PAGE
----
Truth in Edvertising

Is $1,000 per student kind of a lot to be spending on marketing? That’s how much Success Academy spends, putting the charter network on par with a typical large corporation. In the latest episode of Have You Heard, Jack Schneider and I wade into the murky business of education marketing or *edvertising.* Fast growing and completely unregulated, edvertising is one byproduct of an education marketplace. We talk to researcher Sarah Butler Jessen about what happens when public schools must now compete against charter schools with lavish marketing budgets. And what happens to public education when schools define themselves as *brands.* We’ll be right back, after this commercial break! And if you want a complete transcript of the episode, we can help with that too. 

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Crony Capitalism

Deregulation in education has led to cronyism, corruption and conflicts of interest. Dr. Preston Green sees a familiar pattern and a cautionary tale…

Jennifer Berkshire: Our Secretary of Education is visiting a Florida charter school that is best known for being started by rap-u-preneur, Pitbull. But a lesser known true fact is that the school’s powerful and politically connected management company, Academica, ran afoul of the feds for a little something something called *related-party transactions.* What is a related-party transaction? And why do I have the feeling that Betsy DeVos didn’t drop by to, um, continue the investigation?

Preston Green: Related-party transactions occur when you have two entities that have a pre-existing relationship. For example, if two entities have common management, or in the charter sector context, you could have an EMO that also has a real estate arm, which then leases property back to the charter school at a greatly inflated rate. In the case of Academica, which is the management company that runs the school Secretary DeVos visited, it’s *all of the above.* You see different entities sharing the same board of directors, conflicts of interest and questionable real estate dealings, including charter schools paying rents that are well above the market rate to companies that Academica owns.     Continue reading →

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Like a Laundromat for Tax Dollars

In episode #15, Have You Heard talks to tax policy expert Carl Davis about the scam known as tax credit scholarships or *neo vouchers*… 

In this episode of Have You Heard, we explore the the complex, controversial craze that’s sweeping the land: tax credit scholarships. These *neo-vouchers* send taxpayer dollars to private religious schools, while allowing wealthy donors and corporations to make money in the process. If it sounds rotten, that’s because it is, says tax policy expert Carl Davis. As Davis explains, tax credit scholarships have more in common with money laundering than with traditional charitable giving. And he instructs listeners on what to keep an eye on when one of these schemes pop up in your state. The full transcript of our interview is available here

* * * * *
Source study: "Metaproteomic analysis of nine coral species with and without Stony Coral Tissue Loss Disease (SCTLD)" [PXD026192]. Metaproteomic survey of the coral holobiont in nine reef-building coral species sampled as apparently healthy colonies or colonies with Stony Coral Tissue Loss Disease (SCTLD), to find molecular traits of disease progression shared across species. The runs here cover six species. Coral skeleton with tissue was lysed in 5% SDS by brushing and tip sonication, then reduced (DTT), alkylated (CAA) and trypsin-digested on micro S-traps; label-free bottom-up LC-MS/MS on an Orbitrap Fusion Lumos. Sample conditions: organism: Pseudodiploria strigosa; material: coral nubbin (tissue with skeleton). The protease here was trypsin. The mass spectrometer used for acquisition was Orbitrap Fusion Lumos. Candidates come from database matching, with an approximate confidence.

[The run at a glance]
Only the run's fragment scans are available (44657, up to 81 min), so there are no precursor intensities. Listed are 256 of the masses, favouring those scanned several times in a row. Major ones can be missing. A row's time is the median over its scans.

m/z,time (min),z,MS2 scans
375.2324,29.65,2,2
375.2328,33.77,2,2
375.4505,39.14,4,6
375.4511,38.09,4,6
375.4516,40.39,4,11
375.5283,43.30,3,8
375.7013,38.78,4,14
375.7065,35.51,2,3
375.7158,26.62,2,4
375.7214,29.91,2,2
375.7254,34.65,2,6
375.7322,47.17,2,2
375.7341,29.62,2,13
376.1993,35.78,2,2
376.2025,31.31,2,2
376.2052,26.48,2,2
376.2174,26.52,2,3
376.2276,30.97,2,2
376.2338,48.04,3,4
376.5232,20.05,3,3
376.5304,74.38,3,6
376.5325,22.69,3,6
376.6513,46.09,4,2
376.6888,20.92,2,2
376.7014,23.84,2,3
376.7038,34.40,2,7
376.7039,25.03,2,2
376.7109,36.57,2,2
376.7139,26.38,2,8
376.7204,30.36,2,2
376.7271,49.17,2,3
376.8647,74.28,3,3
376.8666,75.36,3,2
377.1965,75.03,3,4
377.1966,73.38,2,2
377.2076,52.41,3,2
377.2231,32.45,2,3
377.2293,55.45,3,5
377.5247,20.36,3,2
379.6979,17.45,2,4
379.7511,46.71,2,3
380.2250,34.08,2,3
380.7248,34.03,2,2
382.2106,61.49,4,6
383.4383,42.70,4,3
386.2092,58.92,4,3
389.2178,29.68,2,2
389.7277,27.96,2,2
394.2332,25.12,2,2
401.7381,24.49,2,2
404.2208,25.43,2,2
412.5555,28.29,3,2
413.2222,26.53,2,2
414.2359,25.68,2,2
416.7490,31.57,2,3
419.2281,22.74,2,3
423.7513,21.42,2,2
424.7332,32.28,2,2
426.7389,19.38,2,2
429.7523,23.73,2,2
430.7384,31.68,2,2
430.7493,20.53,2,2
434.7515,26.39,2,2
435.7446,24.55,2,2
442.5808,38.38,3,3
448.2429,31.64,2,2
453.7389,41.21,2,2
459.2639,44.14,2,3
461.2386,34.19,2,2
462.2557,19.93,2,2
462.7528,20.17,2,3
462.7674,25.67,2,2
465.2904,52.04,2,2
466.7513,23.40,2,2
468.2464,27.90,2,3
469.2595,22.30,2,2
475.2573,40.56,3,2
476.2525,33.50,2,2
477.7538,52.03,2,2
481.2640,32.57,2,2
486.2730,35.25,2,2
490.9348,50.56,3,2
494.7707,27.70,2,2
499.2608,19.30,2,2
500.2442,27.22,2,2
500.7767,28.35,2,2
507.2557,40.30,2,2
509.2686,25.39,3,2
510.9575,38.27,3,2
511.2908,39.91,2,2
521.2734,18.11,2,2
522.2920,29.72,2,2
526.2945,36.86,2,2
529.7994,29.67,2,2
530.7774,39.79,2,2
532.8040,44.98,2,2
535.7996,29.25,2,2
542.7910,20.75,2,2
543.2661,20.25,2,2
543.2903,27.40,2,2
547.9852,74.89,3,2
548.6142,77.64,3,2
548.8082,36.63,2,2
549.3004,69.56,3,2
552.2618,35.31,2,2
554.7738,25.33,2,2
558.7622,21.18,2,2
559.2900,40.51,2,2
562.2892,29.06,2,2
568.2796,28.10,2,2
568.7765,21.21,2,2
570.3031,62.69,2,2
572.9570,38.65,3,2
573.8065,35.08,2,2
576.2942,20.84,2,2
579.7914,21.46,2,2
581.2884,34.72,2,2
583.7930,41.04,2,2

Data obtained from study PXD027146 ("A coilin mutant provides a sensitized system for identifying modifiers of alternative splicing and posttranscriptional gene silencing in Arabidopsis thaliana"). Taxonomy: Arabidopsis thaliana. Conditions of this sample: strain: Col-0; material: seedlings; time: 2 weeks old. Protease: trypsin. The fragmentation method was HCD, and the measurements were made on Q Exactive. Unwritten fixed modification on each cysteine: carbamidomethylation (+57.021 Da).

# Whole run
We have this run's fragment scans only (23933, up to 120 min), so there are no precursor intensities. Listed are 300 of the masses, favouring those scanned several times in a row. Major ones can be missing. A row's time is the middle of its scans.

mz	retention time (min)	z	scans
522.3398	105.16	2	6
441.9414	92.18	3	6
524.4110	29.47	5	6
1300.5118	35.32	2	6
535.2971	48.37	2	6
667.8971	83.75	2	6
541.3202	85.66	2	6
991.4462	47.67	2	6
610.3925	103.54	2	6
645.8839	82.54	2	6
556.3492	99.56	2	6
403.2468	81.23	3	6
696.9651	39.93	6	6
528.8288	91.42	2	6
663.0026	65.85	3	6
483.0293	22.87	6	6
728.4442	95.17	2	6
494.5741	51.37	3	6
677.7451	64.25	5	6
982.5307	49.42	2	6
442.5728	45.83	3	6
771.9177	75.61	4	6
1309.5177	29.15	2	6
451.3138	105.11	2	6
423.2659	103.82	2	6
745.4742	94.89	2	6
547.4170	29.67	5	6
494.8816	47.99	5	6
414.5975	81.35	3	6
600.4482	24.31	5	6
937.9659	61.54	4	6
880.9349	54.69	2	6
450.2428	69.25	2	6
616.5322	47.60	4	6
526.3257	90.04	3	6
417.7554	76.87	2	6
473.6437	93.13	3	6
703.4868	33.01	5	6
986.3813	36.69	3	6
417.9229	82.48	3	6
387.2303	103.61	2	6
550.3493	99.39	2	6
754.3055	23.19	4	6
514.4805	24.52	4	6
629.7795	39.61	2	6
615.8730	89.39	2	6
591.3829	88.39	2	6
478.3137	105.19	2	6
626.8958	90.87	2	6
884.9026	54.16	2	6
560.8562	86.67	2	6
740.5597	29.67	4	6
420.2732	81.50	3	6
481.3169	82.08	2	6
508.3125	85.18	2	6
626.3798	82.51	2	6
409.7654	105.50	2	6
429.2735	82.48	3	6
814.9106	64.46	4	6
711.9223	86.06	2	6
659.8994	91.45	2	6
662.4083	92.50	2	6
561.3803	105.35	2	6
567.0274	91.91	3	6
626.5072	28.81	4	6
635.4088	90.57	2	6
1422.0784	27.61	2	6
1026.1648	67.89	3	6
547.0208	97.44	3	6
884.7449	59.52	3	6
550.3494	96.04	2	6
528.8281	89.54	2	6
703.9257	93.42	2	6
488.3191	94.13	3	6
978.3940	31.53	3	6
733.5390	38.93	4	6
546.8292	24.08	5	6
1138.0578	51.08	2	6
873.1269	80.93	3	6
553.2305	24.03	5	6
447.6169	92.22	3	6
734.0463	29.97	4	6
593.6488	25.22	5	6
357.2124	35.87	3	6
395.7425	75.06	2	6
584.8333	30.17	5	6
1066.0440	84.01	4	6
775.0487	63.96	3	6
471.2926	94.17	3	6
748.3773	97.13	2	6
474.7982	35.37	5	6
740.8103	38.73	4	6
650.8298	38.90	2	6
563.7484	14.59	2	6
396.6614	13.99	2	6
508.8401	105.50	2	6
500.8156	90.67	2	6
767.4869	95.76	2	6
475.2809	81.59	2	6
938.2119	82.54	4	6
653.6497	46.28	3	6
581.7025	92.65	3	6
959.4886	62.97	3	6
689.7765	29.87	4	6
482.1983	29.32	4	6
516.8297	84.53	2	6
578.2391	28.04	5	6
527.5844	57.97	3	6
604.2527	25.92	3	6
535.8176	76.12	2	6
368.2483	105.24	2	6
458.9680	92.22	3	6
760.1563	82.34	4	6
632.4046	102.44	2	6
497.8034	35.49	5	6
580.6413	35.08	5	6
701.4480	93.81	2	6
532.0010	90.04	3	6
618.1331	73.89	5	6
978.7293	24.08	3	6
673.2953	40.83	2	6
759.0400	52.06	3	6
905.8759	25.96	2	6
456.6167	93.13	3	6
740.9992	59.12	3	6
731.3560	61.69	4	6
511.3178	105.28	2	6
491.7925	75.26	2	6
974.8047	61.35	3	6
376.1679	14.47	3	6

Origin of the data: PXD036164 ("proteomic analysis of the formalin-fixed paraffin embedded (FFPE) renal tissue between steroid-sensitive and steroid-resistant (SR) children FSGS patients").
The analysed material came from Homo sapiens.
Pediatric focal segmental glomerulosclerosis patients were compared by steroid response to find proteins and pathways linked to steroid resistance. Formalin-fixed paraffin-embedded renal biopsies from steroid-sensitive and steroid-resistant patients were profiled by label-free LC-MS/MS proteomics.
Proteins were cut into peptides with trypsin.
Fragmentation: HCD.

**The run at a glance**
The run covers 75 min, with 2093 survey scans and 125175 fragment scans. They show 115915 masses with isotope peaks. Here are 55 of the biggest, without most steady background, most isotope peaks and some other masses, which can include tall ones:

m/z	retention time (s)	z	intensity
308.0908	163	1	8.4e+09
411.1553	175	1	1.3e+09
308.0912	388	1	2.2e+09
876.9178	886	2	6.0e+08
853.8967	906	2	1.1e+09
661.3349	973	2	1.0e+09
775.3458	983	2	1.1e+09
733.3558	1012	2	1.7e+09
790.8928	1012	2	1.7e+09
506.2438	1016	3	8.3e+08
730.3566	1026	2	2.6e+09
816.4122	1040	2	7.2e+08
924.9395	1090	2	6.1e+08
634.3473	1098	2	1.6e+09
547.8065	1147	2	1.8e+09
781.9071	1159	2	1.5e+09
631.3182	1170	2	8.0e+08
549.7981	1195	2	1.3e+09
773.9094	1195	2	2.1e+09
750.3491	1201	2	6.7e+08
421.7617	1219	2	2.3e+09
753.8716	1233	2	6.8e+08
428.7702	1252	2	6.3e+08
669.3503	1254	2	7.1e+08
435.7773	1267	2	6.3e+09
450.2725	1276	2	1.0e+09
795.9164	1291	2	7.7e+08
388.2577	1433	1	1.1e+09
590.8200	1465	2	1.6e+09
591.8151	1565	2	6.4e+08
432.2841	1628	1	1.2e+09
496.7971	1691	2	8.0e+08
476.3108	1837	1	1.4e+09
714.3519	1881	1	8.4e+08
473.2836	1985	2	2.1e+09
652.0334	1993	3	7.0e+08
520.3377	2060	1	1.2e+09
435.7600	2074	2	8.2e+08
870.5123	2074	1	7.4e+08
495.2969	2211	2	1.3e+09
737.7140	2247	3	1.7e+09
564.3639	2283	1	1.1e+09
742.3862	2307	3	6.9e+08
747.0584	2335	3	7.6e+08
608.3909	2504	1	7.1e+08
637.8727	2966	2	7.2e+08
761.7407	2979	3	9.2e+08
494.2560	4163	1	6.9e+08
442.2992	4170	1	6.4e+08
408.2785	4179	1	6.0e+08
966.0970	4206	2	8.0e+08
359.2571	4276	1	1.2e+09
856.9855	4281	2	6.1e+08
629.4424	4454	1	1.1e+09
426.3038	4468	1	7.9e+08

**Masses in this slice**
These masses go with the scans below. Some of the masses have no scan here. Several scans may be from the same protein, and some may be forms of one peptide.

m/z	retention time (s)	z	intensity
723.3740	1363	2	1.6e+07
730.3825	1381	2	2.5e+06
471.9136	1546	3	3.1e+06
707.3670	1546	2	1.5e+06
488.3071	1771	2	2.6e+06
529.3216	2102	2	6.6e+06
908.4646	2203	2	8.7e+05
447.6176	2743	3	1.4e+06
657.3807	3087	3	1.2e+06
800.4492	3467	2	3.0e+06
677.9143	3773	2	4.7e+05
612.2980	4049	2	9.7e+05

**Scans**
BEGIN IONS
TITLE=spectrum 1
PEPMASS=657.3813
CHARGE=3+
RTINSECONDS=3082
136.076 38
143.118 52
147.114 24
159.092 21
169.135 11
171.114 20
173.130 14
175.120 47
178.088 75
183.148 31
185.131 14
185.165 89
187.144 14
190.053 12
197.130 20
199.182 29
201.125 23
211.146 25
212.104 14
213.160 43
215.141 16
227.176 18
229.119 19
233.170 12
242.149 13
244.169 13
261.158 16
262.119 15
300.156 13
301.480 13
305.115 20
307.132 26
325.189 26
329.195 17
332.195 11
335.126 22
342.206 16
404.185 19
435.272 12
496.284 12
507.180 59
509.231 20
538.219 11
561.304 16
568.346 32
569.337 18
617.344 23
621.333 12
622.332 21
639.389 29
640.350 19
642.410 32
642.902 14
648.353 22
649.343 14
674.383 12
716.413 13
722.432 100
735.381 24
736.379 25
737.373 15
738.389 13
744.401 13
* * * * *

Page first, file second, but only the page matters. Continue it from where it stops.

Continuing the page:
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Private Practice

I talk to Professor Ken Zeichner about how the push to deregulate teacher preparation fits into our privatized, for-profit times…

Image result for relay gse

JenniferBerkshire: You’ve been leading a one-man crusade to expose what you say are false claims being made by the Relay Graduate School of Education and other startup teacher training programs. How’s it going?

Ken Zeichner: Not well. Although the state of Pennsylvania recently denied Relay’s application to offer a graduate degree upon completion of its program in the state on the grounds that it isn’t actually a graduate school, Relay has just signed a contract with the Philadelphia schools to run a teacher residency in Philly with the goal of increasing teacher diversity in the city. The issue of diversifying the teaching force is extremely important, but if you’re going to place your resources somewhere in order to reach this goal, the research suggests that you would invest in grow-your-own programs, high-quality teacher residency programs (which Relay is not), induction and mentoring, and improving working conditions and access to high quality professional learning opportunities in the high-poverty schools in which many teachers of color work. You wouldn’t bring in a program like Relay that can provide no evidence at all that their teachers stay, even though they’ve been in existence since 2007. What good is it if you bring in teachers but aren’t able to retain them? Continue reading →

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For Profit U

In episode #14, Have You Heard talks to Tressie McMillan Cottom about her new book, Lower Ed, and the push to make education *risky*…

In this episode of Have You Heard, we talk to Tressie McMillan Cottom about the rise of for-profit colleges, and *risky* higher ed that saddles low-income students with debt and questionable credentials. And we discuss the growing push to make K-12 more risky, including busting up public institutions and shifting the burden of choosing an *education option* as Betsy DeVos likes to call it, onto parents. Cottom’s new book Lower Ed is a must read, and this episode of Have You Heard is a must listen. As she points out, the same free market that we’re now entrusting with the futures of kids and adolescents also gave us cheese whiz. Cottom’s book and our conversation threatened to deplete my store of adjectives (*fantastic*!) and inspired Jack to make one of his famous charts.

Continue reading →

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